• Ultra smart textiles: These are the third generation of smart textiles with much more advanced technology. These are material which can act like sensors receiving the stimuli from the environment, respond to the stimuli and can reshape themselves according to the external conditions. These can make forecast and fit the external conditions along with sensing the data types. They exhibit the functions of the brain owing to microcomputer attached with it. Examples of ultra-smart textiles are spacesuits, sports jackets, musical jackets, wearable computers, etc.
  • Types of smart clothing by items include shoes, scarf, dresses, jacket, shirt, insoles, bicycle helmets, etc.


  • Healthcare: The development of wearable monitoring technology is having its effect on health care in form of Telemedicine. Integration of high technology with the textiles has an enormous boom for personalized Health Care. Personalized Healthcare facility for an individual to manage and assess its own Health Care needs. Technology embedded clothing helps to monitor chronically ill patients and those undergoing rehabilitation. In medical fields, Europe and USA have achieved few promising results mainly electrocardiogram and respiration monitoring by implementing strain fabric sensors and fabric electrodes. A wireless garment with patch textile sensors can be used to monitor ECG, respiration, EMG, and physical activities.
  • Defence: Soldiers on Battlefield survive in extremely hazardous situations and environmental conditions where there is a need for Real-Time Information Technology so as to have increased protection and survivability. This technology-enabled fabric can use to monitor the vital signs and ease injuries simultaneously monitoring the environmental hazards like toxic gases. It can also be used to have strong assistance between emergency response services and defence forces.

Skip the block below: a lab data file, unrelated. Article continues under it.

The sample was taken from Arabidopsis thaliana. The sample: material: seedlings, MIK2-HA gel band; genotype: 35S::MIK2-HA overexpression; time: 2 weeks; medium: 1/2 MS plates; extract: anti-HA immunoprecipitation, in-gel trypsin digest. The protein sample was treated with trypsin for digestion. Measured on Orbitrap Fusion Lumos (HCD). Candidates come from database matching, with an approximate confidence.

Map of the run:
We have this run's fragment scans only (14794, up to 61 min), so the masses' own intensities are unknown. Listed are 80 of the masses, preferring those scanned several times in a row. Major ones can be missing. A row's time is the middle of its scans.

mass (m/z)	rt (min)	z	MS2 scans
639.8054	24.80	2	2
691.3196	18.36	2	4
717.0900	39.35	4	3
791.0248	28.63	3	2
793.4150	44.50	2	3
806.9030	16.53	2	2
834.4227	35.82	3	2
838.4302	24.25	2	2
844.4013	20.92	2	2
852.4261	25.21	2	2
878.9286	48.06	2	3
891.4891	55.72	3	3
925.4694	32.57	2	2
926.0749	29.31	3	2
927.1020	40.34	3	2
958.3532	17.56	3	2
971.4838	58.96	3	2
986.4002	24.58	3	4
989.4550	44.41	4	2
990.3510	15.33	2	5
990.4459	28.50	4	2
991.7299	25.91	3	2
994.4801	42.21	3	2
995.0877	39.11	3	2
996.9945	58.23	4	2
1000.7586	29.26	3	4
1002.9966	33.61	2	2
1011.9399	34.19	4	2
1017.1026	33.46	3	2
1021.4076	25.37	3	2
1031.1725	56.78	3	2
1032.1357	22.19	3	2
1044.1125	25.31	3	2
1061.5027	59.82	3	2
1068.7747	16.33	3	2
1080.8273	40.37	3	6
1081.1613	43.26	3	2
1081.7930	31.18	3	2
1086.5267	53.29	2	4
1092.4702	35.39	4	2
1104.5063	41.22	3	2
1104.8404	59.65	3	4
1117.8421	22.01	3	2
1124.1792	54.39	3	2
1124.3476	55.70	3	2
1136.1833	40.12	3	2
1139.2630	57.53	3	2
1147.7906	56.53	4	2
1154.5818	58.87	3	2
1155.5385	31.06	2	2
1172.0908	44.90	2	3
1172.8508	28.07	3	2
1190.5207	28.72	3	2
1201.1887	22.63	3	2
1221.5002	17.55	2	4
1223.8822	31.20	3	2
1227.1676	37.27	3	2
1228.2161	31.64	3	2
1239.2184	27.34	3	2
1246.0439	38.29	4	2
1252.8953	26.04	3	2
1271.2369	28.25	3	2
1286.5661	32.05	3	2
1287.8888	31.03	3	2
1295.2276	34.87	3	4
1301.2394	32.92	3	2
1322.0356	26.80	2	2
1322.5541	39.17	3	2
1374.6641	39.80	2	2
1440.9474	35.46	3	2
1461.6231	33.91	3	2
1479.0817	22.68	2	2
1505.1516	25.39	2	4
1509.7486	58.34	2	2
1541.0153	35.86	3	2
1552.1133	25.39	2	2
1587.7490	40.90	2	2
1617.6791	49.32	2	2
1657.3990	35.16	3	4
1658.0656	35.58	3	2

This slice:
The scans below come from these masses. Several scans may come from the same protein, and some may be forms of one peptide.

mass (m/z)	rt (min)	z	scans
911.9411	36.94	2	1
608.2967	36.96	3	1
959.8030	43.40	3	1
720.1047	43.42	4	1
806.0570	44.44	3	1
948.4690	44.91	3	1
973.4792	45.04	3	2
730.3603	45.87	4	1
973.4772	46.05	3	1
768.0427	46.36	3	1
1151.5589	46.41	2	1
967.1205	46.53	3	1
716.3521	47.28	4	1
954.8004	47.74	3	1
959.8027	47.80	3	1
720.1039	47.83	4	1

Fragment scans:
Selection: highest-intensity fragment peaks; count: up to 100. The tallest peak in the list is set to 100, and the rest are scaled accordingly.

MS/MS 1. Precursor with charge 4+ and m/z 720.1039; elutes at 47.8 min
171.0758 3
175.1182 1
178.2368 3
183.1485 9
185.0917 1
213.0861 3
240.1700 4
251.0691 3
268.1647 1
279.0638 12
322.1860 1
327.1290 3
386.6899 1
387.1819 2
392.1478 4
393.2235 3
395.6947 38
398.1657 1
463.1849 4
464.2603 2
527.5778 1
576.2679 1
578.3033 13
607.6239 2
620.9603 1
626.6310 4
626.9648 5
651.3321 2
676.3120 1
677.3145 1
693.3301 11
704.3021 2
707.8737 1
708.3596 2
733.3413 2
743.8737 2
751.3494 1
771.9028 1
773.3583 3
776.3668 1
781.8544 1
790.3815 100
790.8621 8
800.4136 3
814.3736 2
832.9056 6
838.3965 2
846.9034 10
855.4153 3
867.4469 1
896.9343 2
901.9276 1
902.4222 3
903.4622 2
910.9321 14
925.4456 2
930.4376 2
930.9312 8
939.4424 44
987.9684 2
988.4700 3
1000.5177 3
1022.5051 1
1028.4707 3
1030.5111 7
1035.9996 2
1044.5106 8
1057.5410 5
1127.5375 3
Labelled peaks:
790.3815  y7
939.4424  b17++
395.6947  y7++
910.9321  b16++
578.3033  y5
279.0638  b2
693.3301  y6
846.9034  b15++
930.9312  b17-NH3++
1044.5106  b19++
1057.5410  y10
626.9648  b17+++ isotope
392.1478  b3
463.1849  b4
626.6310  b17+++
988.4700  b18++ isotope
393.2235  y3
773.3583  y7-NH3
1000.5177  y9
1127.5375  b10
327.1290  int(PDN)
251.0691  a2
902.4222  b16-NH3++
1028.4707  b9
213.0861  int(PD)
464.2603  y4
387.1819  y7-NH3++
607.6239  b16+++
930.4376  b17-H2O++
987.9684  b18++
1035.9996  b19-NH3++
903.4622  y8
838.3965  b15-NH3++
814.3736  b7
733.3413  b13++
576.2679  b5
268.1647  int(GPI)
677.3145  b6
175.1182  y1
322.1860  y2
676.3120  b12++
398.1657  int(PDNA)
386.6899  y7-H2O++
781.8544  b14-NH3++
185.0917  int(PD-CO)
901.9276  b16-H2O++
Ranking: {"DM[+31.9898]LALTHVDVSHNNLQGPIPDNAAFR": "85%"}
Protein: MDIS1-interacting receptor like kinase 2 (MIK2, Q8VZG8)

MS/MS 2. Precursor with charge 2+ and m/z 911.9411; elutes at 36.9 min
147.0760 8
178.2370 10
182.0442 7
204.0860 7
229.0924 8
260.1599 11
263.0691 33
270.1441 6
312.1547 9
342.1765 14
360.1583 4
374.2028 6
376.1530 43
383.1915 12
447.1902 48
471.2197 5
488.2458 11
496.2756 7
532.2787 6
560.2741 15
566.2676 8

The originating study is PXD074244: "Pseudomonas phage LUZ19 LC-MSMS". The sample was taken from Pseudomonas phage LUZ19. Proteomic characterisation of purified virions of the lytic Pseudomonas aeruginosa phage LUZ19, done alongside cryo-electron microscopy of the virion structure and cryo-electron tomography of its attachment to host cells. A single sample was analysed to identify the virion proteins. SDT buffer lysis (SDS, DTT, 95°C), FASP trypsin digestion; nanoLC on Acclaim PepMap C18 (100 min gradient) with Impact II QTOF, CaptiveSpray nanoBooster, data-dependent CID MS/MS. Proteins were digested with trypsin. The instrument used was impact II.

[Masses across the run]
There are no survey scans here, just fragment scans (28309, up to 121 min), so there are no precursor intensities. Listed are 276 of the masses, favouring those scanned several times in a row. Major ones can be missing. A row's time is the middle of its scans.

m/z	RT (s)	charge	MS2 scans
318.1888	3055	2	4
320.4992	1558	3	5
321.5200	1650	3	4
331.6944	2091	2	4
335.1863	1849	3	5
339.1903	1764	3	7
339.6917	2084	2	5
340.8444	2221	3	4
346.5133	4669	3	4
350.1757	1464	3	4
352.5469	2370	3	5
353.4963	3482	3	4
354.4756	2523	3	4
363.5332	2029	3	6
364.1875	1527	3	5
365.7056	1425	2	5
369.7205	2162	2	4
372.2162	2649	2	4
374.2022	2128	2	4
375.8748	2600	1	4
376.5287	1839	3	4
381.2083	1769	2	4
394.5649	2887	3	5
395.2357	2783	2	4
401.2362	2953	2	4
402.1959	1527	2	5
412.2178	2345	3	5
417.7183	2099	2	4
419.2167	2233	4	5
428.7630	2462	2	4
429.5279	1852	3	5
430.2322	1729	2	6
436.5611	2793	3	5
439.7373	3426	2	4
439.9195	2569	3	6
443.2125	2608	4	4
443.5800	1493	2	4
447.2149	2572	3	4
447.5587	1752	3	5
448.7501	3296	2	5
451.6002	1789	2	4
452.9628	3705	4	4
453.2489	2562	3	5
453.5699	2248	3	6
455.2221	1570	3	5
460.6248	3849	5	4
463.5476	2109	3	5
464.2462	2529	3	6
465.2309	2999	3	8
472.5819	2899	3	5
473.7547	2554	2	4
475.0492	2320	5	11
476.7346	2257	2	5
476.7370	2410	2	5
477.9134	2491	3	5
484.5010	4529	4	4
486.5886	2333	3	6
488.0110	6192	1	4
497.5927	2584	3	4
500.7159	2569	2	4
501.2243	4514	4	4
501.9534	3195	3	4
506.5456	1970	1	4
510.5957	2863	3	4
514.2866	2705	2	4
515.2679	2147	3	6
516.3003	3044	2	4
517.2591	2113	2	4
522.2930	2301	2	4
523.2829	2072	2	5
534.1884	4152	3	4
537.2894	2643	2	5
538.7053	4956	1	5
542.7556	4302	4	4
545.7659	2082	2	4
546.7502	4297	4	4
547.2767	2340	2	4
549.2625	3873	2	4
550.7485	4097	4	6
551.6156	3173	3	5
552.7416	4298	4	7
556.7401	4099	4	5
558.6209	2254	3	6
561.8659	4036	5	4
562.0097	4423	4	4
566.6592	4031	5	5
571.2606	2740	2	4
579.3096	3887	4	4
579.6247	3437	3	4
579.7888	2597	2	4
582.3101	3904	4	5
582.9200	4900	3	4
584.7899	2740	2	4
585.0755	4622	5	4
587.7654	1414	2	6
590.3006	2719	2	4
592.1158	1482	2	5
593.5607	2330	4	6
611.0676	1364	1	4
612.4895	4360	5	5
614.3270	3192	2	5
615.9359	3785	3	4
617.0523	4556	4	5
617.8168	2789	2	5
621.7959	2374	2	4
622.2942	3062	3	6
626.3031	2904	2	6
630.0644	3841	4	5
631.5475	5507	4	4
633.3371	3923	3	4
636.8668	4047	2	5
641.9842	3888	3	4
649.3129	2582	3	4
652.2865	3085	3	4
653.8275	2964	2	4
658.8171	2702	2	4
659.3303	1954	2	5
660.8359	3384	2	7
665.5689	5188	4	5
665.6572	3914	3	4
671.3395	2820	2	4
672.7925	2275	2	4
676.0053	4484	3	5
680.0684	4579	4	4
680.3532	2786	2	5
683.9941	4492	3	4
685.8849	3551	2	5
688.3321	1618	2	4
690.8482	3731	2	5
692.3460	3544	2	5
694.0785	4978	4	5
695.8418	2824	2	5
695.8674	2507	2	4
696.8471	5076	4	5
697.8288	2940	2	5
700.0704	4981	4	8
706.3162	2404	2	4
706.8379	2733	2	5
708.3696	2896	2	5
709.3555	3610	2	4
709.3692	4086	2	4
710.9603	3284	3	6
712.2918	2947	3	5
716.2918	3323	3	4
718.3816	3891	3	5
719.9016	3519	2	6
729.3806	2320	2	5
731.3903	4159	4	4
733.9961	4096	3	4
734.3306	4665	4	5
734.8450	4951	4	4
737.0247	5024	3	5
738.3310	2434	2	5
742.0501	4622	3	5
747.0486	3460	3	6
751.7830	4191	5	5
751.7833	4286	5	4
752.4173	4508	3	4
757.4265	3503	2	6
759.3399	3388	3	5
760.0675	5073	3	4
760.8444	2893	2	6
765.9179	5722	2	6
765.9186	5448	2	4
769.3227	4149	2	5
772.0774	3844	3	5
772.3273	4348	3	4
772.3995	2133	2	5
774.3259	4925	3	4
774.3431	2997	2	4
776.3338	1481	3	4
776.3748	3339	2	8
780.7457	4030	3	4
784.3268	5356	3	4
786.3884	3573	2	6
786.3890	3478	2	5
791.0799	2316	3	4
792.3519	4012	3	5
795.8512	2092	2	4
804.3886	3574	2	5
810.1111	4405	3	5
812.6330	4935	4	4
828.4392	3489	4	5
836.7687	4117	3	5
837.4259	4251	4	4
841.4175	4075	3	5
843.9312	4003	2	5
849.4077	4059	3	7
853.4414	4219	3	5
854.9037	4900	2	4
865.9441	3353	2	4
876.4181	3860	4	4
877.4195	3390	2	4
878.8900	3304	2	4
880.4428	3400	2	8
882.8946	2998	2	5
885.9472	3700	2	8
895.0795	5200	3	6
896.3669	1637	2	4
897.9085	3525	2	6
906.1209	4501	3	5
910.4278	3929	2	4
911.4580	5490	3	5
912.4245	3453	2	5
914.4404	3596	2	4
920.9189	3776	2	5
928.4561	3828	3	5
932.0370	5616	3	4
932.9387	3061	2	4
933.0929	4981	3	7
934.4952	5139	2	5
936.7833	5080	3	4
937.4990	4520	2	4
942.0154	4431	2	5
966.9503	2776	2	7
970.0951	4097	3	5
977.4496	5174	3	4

• Fashion and Entertainment: Designers are trying to engage their creativity with emerging technology. These clothing also include the clubwear that reacts to the movement of light and body and illuminates when the dancer moves of the clothing. These devices contain the microprocessors, data transmissions and the power supplies.
  • Sportswear: Initially this technology was used in sportswear to monitor the heart rate and the blood pressure during the gym workout or the morning run. The sports industry has embedded integrated fabric sensors and the display panels in the products to analyse the information and give feedback on the performance along with performance-enhancing music.


With the increasing popularity of smart textiles, designers and the scientist will the try to push the limits further to have more advancements and development with textiles expanding its capabilities and making them able to function as a second skin. The most significant area to witness the development will be the field of Health Care and Wellness to track the physiological condition of patients with sensors and administer medicines through wearable textiles. Smart textile will have a progression in beauty industry also with a fabric having anti-ageing properties, lotions, and perfumes. With ongoing advancements, it is possible to have the self-healing and repairing fabric in reality.

Further advancements will also include the garments consisting of Lumalive Textiles which are able to transmit message and advertisements. Philips Electronics is planning to design fabric with Lumalive Technology-enabling soft furnishings like curtains and cushions to alter the colour and illuminate subsequently uplifting the mood and atmosphere.


Article Written By-

Naina Rupani, Management Trainee- TVC

FOSTIIMA Business School

[email protected]